Analysis of the scores of the patients with DM revealed that for both patients who were cured and those who were not cured, the postoperative ICIQ-UI-SF and IIQ-7 scores were significantly lower than the preoperative scores (P<0.05). Likewise, the postoperative scores of smokers decreased significantly compared to their preoperative scores (P<0.05). Analysis of patients by reproductive characteristics (no parity, previous cesarean section, vaginal delivery, and both previous vaginal delivery and cesarean section) revealed that the postoperative ICIQ-UI-SF scores of each group were significantly lower than the preoperative scores (P<0.05). Although the preoperative ICIQ-UI-SF and IIQ-7 scores of patients with more than two instances of parity (7.05±6.34 and 4.20±5.59, respectively) were higher than those of patients with two or fewer instances of parity (3.86±4.87 and 3.27±3.85, respectively), the postoperative scores of both groups decreased significantly compared to their preoperative scores (P<0.05).
Treatment of UI, a condition that can greatly disrupt quality of life, is complex and costly. Research has revealed that both SUI and UUI are more prevalent among patients who experience increase in BMI.6 In accordance, obese and overweight patients tend to undergo surgical treatment for UI more frequently than normal-weight patients.20 However, there are concerns about the decreasing success rate of anti-incontinence surgery procedures, such as midurethral sling placement, in obese patients. In a long-term (mean: 68 months) follow-up of morbidly obese (BMI >35) patients who had undergone midurethral sling placement, Hellberg et al21 observed a higher rate of failure in obese patients (52%) compared to normal controls (19%).
Consideration of these findings has led to a focus on treating the cause of UI, namely obesity, rather than simply controlling the symptoms of UI. In a 2013 study, Knoepp et al22 searched US national insurance databases to collect the data of 3,898 obese patients who had undergone bariatric surgery for obesity and 3,898 obese patients who had not undergone bariatric surgery and been followed-up for at least 3 years. They found that 62.4% of the surgery cohort but only 42.1% of the no-surgery cohort experienced improvement in UI.22 In a study of 80 obese patients who had undergone sleeve gastrectomy and completed four UI questionnaires (the ICIQ-UI, Bristol Female Lower Urinary Tract Symptom-Scored Form [BFLUTS-SF], Pelvic Floor Distress Inventory Questionnaire-Short Form 20 [PFDI-20], and Pelvic Organ Prolapse/Incontinence Sexual Questionnaire [PISQ-12]) before surgery and 6 months after surgery, Shimonov et al23 found that surgical weight loss had led to a statistically significant improvement in UI values and complete resolution of UI in 51.7% of patients.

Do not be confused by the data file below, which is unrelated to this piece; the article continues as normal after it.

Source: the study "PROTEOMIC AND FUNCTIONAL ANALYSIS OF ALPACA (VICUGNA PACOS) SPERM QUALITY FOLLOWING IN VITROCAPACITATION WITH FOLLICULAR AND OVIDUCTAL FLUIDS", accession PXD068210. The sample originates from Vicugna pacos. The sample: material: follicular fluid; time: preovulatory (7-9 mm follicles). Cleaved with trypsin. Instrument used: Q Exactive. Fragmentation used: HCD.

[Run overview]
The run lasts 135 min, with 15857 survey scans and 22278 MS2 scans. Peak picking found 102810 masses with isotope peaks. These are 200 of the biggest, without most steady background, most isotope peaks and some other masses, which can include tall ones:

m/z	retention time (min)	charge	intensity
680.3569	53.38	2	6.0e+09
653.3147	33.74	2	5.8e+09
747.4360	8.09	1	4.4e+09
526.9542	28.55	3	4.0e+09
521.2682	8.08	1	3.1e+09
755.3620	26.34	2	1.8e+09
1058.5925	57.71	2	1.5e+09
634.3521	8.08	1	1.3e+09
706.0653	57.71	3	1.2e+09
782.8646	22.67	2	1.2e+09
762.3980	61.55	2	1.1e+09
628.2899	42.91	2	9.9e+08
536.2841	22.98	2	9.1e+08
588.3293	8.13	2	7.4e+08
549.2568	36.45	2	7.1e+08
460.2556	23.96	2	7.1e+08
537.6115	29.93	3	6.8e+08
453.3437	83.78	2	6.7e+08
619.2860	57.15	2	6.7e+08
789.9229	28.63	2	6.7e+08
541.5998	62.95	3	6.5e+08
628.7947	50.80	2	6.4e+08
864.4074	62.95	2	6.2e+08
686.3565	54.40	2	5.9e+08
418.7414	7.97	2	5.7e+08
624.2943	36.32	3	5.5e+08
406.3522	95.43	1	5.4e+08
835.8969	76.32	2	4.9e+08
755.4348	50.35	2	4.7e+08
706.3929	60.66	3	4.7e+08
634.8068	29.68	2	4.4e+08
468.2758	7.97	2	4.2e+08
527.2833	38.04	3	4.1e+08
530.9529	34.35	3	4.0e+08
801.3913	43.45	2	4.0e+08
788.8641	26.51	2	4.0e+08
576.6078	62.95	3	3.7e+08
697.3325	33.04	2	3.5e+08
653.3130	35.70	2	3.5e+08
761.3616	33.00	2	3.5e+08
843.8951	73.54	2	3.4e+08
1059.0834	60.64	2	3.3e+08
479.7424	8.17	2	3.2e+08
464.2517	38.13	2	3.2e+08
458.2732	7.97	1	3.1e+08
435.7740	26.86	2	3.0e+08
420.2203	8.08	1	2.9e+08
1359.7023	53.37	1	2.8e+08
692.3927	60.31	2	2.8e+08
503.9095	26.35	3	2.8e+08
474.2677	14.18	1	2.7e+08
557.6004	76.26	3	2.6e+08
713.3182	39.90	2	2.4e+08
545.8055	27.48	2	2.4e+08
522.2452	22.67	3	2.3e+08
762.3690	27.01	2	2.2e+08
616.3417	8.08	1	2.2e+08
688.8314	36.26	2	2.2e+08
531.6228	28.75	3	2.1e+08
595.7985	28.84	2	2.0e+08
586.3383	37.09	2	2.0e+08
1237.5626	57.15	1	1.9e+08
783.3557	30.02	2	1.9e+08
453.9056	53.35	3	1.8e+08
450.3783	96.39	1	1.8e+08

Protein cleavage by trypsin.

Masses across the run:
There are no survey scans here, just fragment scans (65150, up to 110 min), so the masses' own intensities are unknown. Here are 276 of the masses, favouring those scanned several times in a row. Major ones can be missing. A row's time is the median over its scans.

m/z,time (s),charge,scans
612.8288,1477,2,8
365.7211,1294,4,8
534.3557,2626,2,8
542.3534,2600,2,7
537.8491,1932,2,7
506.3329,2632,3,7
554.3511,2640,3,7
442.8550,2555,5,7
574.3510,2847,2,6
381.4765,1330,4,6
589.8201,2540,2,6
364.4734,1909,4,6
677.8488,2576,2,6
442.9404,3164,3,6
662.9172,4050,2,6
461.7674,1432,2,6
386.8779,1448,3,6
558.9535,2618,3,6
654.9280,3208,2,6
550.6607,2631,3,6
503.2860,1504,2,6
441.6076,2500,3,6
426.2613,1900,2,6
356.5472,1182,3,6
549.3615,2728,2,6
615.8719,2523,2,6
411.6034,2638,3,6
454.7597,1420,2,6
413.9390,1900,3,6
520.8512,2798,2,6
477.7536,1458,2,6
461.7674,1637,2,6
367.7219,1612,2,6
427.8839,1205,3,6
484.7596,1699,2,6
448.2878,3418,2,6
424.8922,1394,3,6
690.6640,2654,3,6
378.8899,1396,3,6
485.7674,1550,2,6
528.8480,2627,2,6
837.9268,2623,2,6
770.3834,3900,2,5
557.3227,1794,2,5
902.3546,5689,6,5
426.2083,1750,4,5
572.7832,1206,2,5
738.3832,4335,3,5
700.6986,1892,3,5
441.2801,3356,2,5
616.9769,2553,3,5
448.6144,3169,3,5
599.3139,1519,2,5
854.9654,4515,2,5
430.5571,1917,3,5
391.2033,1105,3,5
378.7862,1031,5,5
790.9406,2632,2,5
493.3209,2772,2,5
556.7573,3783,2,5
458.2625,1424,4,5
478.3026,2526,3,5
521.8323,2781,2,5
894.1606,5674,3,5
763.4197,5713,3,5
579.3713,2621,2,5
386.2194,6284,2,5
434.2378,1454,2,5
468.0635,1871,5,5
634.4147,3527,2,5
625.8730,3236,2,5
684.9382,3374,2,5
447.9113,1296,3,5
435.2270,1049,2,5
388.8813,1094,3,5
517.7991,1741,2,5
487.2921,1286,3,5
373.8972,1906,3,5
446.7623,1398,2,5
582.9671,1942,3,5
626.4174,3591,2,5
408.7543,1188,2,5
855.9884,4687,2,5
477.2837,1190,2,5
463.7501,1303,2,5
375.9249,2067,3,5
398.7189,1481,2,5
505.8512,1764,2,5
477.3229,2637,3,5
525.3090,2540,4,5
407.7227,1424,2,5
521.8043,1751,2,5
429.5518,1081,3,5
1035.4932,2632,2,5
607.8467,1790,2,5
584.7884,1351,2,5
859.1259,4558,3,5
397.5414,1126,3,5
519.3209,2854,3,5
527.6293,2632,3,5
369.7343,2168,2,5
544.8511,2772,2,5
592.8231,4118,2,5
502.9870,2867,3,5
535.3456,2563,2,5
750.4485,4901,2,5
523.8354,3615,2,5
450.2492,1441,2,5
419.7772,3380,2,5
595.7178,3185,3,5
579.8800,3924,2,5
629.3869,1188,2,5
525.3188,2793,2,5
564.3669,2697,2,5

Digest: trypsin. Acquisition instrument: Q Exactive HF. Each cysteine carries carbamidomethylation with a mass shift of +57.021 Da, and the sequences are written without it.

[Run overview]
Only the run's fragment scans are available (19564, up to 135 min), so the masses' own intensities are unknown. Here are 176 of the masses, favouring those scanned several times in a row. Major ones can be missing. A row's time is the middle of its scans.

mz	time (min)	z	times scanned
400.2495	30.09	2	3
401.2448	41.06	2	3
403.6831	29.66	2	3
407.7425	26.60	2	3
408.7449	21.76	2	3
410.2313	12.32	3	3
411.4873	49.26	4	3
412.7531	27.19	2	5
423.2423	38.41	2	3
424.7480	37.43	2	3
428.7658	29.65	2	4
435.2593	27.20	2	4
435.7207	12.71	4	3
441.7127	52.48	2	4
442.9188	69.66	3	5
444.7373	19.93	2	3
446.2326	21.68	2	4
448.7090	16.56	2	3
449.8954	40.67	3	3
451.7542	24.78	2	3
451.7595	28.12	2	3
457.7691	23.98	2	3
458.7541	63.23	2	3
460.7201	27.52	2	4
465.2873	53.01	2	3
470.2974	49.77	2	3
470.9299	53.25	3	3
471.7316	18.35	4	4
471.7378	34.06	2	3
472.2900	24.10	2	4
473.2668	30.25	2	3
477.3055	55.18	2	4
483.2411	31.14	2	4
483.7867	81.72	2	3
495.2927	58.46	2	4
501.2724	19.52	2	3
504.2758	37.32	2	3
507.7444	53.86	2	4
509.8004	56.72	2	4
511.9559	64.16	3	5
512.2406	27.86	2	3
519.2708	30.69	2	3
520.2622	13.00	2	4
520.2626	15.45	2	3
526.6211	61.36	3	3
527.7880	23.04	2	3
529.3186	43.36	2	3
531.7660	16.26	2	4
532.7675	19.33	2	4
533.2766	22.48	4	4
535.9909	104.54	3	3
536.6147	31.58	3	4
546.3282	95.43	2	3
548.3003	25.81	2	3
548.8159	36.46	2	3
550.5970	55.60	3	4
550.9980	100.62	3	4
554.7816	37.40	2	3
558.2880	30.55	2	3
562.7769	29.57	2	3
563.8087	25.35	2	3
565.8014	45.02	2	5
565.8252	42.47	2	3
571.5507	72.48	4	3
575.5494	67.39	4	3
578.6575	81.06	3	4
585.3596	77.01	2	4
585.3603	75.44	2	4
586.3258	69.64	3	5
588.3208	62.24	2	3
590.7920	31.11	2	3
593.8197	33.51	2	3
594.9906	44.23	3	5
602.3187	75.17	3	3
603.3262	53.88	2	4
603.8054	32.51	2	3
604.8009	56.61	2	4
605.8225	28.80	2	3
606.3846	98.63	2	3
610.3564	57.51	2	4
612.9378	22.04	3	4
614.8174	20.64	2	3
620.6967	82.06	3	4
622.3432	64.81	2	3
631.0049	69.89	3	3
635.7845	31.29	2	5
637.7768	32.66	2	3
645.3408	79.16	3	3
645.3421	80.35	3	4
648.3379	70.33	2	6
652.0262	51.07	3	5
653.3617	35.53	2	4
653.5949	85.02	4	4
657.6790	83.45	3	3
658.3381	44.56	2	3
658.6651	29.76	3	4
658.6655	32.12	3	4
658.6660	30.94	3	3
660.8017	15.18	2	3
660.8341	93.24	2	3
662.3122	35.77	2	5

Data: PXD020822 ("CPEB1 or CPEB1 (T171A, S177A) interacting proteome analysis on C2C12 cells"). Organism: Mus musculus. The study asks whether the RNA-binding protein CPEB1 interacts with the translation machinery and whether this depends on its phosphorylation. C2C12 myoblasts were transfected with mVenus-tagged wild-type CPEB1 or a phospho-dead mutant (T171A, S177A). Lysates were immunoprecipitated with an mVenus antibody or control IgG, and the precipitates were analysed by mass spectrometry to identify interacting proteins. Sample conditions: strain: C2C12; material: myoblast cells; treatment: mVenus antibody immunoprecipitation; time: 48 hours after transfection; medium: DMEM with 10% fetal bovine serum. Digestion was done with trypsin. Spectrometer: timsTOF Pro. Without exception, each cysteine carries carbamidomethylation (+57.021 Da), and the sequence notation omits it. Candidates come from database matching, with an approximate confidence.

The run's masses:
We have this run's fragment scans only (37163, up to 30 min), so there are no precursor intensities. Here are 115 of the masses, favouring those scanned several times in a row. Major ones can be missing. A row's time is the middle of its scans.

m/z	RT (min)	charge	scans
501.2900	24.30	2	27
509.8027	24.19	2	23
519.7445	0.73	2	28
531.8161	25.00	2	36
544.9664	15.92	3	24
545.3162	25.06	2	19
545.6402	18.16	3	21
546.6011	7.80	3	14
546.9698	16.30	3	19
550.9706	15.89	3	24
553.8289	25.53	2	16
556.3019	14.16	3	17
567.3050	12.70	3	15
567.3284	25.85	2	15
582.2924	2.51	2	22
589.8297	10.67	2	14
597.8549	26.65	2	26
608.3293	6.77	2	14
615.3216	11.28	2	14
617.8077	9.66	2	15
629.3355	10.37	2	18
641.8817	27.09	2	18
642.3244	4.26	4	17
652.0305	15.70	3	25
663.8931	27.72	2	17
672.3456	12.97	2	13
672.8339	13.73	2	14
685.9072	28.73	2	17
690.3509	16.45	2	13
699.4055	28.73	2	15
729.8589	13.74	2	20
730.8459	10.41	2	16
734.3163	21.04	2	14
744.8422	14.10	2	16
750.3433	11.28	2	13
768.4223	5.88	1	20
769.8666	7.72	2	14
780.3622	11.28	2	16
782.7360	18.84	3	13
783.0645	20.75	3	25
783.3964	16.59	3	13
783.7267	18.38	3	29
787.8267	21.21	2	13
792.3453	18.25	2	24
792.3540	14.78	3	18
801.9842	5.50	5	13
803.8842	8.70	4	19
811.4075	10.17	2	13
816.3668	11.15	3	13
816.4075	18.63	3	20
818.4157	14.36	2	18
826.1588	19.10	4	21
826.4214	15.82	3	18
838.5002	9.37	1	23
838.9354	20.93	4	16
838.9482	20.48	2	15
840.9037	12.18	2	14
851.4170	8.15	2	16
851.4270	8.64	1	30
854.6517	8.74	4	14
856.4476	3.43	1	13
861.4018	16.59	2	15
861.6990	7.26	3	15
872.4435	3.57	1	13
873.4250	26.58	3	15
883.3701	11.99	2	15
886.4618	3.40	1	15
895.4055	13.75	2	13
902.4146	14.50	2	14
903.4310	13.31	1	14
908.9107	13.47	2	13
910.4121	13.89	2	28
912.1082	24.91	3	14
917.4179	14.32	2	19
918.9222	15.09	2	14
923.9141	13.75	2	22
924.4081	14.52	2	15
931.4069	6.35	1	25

Evidence exists that improvement in UI after bariatric surgery persists. In a study of 2,458 male and 2,458 female patients who had undergone bariatric surgery and completed the Urinary Incontinence Questionnaire (IIQ) 3 years after surgery, Subak et al24 found that improvement in UI postsurgery persisted for 3 years. In a 2016 study of 72 female patients with any type of pelvic floor disorder who had undergone bariatric surgery (the vast majority gastric bypass), Romero-Talamás et al16 found that the prevalence of SUI and UUI, as well as associated symptoms, significantly decreased after surgery. In a 2015 study of female patients who had undergone bariatric surgery, which was similar to our study, O’Boyle et al15 observed that moderate-to-severe UI decreased in 38% of patients, symptoms decreased in 84%, total cure occurred in 33%, and frequency of use of pads decreased in 19%. In accordance with these results, we observed remarkable improvement in UI in obese patients experiencing SUI, UUI, and MUI 6 months after surgery, but particularly in those experiencing SUI, for whom the cure rate was the highest (SUI 61% vs UUI 39% vs MUI 25%). We concluded that, the decrease of urethral hypermobility and bladder pressure together as a result of reduction of intraabdominal pressure leads to greater improvement in the SUI group compared to the UUI group.